What Healthcare Reform Means for Your Small Business
Topic: Business Management,News,Politics | Comments Off
After much debate and uncertainty, the Affordable Care Act was finally upheld. The Supreme Courts decision means that millions of uninsured americans will now qualify for government-subsidized care. This is great news for many, but what are the ramifications for your small business? The Wall Street Journal does an excellent job of outlining how the decision will affect your business.
The article explains that, for sole proprietors, the impact will be much like that on individuals. You, as a one-person business, would buy insurance through your state’s benefits exchange that will roll out in 2014. The thing to note here is the individual mandate. For sole proprietors (and all individuals), the fee for not having insurance is $695 or 2.5% of income–whichever is greater.
The article also discusses tax credits for business with 10 employees or less, earning an average of $25,000 or less. Since 2010, the full credit is 35% of your contribution toward an employee’s insurance premium. As your firm size and average wage amount goes up, the tax credit goes down. And once your business hits 25 full-time employees or $50,000 in average salaries, the credit is completely phased out. In 2014, the state-based Small Business Health Options Program Exchanges will be open to small firms. And getting insurance through those exchanges could bump the maximum tax credit to 50% of your contribution.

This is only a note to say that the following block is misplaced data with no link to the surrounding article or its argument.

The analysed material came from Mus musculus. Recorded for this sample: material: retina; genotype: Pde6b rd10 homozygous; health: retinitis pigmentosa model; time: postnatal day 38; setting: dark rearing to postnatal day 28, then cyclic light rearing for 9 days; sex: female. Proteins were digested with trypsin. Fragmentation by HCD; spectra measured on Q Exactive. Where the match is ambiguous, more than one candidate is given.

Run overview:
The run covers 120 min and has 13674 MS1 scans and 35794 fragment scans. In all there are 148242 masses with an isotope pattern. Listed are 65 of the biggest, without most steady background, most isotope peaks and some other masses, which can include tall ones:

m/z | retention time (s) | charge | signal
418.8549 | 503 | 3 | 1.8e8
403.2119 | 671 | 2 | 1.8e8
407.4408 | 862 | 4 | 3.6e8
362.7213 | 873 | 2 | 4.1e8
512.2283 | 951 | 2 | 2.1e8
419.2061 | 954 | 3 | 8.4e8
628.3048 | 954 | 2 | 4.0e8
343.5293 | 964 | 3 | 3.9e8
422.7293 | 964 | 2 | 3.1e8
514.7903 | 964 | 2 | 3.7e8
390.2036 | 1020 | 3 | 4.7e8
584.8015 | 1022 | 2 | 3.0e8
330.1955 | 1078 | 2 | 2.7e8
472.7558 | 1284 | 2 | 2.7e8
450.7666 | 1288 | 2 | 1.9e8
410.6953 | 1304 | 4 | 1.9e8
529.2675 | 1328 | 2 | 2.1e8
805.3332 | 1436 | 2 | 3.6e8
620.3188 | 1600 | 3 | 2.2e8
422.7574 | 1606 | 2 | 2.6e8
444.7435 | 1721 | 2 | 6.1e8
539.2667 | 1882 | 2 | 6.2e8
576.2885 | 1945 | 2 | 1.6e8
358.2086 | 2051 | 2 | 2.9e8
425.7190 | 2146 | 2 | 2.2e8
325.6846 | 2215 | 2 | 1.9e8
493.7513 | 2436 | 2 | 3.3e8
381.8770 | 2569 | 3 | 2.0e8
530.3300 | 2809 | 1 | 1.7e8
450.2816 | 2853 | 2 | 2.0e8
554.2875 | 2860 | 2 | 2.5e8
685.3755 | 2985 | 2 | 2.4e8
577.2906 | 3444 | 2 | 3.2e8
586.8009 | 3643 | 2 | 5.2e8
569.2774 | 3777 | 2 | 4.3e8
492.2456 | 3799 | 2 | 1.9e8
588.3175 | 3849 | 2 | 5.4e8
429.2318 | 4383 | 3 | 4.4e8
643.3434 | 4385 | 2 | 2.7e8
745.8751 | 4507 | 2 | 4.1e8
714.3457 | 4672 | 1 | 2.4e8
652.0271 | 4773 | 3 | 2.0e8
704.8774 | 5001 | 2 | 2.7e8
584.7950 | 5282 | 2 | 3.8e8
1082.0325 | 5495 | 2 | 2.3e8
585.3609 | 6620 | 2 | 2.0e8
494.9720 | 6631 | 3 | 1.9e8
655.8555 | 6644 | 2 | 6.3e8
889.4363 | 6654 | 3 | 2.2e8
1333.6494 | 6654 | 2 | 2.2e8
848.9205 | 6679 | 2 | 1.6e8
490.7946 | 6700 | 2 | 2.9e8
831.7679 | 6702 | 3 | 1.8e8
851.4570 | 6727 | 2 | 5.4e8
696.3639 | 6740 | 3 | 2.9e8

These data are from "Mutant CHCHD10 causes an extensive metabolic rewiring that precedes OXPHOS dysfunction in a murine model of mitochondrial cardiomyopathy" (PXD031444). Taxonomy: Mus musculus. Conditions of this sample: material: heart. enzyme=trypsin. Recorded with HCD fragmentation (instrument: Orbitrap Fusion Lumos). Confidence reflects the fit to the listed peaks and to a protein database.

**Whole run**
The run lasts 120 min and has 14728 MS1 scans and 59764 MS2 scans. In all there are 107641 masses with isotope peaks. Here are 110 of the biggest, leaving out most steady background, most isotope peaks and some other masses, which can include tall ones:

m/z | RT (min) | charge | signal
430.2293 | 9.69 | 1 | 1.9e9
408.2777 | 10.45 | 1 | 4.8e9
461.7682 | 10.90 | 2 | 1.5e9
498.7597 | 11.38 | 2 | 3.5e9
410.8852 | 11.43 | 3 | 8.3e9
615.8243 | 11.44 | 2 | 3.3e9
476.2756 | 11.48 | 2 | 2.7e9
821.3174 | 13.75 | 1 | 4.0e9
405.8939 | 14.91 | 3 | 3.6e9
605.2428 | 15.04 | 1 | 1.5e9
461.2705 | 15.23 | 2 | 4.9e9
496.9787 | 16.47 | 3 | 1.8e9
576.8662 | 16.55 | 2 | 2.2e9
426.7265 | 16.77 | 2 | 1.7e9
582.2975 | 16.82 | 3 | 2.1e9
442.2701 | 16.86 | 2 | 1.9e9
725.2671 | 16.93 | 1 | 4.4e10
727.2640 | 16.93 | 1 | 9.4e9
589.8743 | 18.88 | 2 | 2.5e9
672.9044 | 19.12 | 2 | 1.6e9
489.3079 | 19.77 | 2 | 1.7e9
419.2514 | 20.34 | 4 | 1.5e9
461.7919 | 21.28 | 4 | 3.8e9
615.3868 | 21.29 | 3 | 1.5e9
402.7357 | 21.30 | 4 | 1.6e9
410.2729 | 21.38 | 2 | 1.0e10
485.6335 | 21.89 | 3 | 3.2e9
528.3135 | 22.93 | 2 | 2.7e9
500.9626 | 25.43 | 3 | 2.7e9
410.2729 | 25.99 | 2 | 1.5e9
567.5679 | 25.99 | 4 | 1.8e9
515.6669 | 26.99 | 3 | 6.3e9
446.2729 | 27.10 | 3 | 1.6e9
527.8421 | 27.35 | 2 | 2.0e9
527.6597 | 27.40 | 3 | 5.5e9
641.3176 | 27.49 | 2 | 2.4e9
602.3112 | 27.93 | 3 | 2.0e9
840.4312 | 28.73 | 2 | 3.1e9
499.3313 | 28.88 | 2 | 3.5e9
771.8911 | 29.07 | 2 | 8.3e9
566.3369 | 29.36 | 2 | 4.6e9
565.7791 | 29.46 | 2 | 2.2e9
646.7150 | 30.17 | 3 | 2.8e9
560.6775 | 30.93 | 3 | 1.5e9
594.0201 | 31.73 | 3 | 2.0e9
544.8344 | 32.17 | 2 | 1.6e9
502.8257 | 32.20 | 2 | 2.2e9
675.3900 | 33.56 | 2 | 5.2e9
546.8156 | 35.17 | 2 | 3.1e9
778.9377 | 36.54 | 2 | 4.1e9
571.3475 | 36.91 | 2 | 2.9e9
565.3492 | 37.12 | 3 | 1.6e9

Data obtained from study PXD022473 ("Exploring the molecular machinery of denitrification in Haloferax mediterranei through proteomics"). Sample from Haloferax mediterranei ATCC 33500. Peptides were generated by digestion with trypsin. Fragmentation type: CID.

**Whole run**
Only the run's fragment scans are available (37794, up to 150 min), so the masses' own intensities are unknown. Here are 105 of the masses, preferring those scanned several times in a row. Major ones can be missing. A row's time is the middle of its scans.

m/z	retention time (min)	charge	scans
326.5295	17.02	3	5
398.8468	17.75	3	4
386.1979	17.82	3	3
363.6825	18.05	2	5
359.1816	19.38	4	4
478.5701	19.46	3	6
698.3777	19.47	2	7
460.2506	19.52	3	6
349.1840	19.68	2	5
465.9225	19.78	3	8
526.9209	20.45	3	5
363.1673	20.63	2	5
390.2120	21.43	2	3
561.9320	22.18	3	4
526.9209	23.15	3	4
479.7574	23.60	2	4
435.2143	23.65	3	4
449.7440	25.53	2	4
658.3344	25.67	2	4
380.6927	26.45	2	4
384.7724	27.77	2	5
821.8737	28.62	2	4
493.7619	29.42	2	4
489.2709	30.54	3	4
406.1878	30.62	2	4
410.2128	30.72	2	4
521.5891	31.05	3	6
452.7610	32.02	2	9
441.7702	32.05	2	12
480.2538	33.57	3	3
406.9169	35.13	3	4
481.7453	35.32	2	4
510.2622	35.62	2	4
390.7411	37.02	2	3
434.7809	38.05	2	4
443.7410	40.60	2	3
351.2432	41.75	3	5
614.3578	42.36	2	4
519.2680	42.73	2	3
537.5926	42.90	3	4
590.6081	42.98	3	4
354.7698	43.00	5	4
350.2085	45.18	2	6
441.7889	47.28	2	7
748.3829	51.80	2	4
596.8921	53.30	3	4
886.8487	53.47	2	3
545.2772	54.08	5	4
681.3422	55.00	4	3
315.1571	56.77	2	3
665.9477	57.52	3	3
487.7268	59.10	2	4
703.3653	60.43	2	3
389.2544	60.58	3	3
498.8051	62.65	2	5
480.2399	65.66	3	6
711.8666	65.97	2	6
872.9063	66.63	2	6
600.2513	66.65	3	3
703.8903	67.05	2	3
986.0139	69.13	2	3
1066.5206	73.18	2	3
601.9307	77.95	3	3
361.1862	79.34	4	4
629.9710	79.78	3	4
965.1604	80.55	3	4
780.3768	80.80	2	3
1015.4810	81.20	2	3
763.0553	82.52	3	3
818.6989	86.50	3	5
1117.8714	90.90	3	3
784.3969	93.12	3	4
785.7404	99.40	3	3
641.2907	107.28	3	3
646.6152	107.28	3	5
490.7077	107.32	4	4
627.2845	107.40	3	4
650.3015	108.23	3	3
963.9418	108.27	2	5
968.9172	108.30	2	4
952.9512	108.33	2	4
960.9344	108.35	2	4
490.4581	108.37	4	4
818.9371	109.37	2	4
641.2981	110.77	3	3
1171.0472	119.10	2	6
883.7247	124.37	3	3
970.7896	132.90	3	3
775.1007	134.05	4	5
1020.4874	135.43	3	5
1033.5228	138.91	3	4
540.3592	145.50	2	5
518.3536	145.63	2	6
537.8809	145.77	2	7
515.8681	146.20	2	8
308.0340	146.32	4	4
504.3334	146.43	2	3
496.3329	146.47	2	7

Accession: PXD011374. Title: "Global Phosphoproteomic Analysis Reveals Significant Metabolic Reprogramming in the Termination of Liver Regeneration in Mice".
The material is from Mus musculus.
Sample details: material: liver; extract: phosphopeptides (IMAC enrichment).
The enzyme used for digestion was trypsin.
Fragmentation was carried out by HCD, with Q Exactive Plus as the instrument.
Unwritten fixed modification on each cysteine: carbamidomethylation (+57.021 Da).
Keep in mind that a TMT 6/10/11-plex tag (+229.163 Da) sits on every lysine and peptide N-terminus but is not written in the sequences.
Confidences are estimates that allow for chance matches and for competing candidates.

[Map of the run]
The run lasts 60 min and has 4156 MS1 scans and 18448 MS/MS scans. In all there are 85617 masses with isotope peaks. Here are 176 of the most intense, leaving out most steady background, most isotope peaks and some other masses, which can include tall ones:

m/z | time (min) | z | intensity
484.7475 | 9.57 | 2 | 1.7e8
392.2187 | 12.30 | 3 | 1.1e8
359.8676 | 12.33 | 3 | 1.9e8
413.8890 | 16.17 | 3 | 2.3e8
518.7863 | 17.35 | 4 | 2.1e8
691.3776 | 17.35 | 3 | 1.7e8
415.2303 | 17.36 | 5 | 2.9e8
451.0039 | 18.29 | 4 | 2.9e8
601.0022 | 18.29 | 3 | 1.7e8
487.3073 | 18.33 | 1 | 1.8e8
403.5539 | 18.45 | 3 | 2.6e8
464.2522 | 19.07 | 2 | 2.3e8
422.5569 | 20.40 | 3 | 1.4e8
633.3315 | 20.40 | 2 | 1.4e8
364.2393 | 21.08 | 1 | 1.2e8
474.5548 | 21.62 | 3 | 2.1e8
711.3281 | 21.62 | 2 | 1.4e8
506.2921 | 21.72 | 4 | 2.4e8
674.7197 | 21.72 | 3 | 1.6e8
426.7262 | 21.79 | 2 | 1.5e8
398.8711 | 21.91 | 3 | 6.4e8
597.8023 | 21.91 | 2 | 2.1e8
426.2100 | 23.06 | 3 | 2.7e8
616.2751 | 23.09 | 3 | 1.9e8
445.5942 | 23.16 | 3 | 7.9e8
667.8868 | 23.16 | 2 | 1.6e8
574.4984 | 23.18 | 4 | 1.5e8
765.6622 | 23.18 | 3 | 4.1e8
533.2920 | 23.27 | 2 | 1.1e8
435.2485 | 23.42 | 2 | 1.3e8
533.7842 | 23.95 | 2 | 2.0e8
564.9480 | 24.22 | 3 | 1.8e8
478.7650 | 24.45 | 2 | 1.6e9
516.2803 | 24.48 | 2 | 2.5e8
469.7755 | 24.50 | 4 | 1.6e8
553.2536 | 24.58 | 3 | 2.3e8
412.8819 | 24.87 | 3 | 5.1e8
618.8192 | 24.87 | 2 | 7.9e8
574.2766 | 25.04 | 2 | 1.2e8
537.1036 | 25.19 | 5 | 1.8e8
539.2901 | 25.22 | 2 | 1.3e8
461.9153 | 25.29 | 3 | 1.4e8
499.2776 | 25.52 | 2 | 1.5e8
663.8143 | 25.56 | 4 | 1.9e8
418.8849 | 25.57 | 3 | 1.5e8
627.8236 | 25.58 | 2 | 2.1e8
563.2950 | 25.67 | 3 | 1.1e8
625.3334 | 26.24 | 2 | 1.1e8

However, you don’t have to provide your employees with health insurance, especially if you have fewer than 50 employees. Though, once your firm reaches 50 full-time equivalent employees, a penalty will kick in if you fail to provide coverage for employees who average 30 or more hours a week in a given month. The penalty is $2,000 for each full-time employee.
Check out the rest of the article to make sure your small business is prepared for the changes ahead!
-The Working Point Team